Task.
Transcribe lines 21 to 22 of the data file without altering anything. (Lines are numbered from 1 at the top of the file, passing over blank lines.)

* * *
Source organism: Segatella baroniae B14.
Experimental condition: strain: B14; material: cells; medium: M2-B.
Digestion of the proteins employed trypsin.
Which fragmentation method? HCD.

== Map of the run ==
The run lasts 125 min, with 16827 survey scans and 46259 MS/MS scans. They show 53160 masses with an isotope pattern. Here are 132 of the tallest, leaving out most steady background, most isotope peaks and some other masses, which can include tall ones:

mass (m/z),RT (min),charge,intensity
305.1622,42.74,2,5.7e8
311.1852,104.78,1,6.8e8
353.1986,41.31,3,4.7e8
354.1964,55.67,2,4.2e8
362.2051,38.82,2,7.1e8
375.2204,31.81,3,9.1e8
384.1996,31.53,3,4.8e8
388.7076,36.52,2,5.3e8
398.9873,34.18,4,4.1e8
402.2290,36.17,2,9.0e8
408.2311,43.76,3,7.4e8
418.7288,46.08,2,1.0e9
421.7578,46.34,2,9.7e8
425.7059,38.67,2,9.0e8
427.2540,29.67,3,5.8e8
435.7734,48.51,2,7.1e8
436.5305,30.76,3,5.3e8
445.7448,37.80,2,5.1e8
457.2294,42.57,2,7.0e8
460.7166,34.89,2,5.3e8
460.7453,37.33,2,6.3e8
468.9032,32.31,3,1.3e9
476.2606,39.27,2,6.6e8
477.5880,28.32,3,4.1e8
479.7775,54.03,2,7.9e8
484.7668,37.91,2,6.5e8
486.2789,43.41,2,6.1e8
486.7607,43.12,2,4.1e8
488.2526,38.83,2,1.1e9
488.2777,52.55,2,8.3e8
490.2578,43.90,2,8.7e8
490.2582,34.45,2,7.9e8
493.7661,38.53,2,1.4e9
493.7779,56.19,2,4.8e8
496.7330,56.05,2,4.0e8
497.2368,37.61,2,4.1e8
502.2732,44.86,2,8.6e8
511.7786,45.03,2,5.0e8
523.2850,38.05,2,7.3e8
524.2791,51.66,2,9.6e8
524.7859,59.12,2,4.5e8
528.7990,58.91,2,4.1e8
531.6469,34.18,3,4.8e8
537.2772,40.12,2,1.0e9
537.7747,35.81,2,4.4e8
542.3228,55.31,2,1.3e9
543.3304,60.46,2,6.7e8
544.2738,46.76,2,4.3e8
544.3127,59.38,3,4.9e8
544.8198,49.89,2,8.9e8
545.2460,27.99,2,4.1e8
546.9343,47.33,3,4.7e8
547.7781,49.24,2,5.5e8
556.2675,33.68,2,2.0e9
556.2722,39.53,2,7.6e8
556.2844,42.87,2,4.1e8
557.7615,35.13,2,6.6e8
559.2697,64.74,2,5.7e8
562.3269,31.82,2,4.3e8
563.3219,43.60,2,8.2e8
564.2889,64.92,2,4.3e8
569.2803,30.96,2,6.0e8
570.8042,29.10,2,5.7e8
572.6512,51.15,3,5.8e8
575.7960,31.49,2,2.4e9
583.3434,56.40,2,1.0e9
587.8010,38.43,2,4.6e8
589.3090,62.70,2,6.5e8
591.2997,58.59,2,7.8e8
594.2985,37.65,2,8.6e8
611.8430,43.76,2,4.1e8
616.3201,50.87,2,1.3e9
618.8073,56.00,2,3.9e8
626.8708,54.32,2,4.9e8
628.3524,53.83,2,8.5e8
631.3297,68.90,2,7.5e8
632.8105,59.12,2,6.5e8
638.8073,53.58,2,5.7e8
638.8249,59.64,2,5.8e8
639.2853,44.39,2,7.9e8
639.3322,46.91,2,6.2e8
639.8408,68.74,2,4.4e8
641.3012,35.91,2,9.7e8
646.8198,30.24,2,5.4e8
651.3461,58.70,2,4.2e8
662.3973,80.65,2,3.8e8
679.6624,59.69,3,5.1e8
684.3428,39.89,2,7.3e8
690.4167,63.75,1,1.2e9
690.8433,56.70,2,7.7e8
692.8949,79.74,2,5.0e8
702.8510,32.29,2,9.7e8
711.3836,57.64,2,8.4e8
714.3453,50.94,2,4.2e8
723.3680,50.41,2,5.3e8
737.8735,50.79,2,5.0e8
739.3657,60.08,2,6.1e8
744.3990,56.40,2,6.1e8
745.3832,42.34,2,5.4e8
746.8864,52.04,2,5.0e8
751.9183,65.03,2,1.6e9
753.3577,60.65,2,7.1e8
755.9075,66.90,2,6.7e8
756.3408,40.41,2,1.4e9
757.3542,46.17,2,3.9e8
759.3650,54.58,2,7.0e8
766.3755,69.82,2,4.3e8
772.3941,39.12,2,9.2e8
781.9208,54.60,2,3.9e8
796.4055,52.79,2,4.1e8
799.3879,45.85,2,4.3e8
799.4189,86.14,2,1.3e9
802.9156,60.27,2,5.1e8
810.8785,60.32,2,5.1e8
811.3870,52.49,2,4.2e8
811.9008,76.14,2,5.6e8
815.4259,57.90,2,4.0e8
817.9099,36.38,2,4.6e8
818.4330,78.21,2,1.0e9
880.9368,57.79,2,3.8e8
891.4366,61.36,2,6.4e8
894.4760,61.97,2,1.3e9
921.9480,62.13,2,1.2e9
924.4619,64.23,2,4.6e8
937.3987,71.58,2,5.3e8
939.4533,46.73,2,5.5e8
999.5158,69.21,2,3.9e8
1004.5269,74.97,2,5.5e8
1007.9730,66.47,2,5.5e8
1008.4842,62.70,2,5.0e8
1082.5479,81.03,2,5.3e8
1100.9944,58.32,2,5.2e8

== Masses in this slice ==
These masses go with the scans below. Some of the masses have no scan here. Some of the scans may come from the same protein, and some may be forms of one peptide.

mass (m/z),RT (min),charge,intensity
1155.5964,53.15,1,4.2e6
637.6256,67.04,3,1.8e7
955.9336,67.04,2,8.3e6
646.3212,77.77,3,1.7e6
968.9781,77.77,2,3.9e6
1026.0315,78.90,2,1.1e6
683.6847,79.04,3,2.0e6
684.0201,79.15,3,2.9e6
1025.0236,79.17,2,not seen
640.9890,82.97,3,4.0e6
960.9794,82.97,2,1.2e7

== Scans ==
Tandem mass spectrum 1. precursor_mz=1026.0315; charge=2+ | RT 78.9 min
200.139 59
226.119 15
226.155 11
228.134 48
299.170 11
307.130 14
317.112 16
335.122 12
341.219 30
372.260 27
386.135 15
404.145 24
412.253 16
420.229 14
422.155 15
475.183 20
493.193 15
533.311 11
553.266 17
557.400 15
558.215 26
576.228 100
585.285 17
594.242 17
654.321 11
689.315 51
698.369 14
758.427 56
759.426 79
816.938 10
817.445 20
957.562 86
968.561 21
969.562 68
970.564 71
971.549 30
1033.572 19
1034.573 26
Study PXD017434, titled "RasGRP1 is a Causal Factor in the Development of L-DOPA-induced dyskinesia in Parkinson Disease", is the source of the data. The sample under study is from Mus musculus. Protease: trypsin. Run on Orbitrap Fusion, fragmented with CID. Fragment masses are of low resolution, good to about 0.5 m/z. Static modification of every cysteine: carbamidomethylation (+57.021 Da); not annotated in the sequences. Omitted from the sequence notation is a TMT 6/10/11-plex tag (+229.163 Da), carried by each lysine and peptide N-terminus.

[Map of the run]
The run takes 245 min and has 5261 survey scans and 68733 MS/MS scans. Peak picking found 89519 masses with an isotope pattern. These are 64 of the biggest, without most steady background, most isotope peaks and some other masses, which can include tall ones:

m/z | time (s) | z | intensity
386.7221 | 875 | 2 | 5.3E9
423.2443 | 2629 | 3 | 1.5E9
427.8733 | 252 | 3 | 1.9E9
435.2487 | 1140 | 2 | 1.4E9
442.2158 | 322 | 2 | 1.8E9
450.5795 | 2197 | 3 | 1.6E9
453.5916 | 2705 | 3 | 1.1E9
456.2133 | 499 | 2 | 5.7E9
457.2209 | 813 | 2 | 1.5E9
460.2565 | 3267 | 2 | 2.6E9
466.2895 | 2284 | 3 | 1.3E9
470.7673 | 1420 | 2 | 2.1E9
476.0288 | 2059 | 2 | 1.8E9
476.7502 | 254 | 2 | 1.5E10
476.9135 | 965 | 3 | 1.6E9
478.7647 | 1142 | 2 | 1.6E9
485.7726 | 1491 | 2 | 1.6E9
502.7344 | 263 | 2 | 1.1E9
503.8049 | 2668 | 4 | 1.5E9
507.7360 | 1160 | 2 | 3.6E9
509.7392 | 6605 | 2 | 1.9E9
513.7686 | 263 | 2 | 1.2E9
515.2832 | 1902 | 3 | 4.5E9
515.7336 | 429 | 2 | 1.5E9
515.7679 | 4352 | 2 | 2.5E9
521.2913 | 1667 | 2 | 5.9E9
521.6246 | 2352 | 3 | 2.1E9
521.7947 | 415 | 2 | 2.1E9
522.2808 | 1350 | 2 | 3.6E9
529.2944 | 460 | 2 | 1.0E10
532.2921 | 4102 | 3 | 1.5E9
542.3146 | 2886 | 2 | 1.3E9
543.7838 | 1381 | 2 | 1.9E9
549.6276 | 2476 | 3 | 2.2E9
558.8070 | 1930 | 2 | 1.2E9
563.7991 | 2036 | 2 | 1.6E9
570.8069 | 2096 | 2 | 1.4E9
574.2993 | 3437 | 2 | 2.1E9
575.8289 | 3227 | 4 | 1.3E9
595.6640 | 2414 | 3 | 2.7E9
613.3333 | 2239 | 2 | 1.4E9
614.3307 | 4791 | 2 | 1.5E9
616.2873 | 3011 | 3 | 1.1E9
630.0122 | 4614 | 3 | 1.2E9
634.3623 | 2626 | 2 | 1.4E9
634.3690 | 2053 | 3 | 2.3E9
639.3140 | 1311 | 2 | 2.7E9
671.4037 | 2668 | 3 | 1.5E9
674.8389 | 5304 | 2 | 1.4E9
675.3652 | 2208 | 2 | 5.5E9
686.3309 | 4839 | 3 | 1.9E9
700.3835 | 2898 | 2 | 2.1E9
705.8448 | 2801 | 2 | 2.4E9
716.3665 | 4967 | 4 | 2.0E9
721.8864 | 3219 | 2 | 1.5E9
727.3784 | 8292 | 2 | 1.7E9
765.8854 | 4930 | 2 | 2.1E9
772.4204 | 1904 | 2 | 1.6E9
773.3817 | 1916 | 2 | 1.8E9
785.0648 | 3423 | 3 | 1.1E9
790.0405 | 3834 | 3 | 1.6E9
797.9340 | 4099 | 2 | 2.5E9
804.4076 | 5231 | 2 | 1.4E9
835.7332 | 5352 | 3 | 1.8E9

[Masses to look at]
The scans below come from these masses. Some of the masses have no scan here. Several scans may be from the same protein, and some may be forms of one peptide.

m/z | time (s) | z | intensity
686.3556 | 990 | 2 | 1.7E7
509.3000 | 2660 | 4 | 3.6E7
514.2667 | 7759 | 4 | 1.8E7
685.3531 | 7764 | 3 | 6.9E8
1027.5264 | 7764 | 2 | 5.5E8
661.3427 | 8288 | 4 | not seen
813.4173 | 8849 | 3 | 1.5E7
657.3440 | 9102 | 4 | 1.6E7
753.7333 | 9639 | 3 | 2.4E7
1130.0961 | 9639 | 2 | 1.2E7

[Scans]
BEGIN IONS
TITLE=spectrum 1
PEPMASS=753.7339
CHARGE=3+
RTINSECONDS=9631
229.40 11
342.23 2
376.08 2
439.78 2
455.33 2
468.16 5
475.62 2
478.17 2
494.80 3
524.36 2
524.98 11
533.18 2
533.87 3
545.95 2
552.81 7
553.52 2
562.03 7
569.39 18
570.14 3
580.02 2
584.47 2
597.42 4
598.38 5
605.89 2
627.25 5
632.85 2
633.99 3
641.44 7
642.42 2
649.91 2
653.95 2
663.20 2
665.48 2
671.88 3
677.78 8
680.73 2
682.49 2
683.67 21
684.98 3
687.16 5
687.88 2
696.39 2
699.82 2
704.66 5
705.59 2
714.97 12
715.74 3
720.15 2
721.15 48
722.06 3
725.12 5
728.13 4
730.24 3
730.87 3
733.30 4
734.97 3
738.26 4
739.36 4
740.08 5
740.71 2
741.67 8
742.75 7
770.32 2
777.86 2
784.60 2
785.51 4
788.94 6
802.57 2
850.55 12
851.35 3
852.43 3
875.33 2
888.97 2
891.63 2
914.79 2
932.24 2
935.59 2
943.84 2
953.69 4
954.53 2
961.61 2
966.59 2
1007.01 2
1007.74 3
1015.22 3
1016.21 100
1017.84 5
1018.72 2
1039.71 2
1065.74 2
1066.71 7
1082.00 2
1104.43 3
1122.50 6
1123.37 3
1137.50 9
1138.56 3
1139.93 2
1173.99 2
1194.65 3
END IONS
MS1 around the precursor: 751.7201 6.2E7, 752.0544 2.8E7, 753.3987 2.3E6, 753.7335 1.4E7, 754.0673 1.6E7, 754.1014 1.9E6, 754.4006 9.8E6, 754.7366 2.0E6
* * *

425.7059,38.67,2,9.0e8
427.2540,29.67,3,5.8e8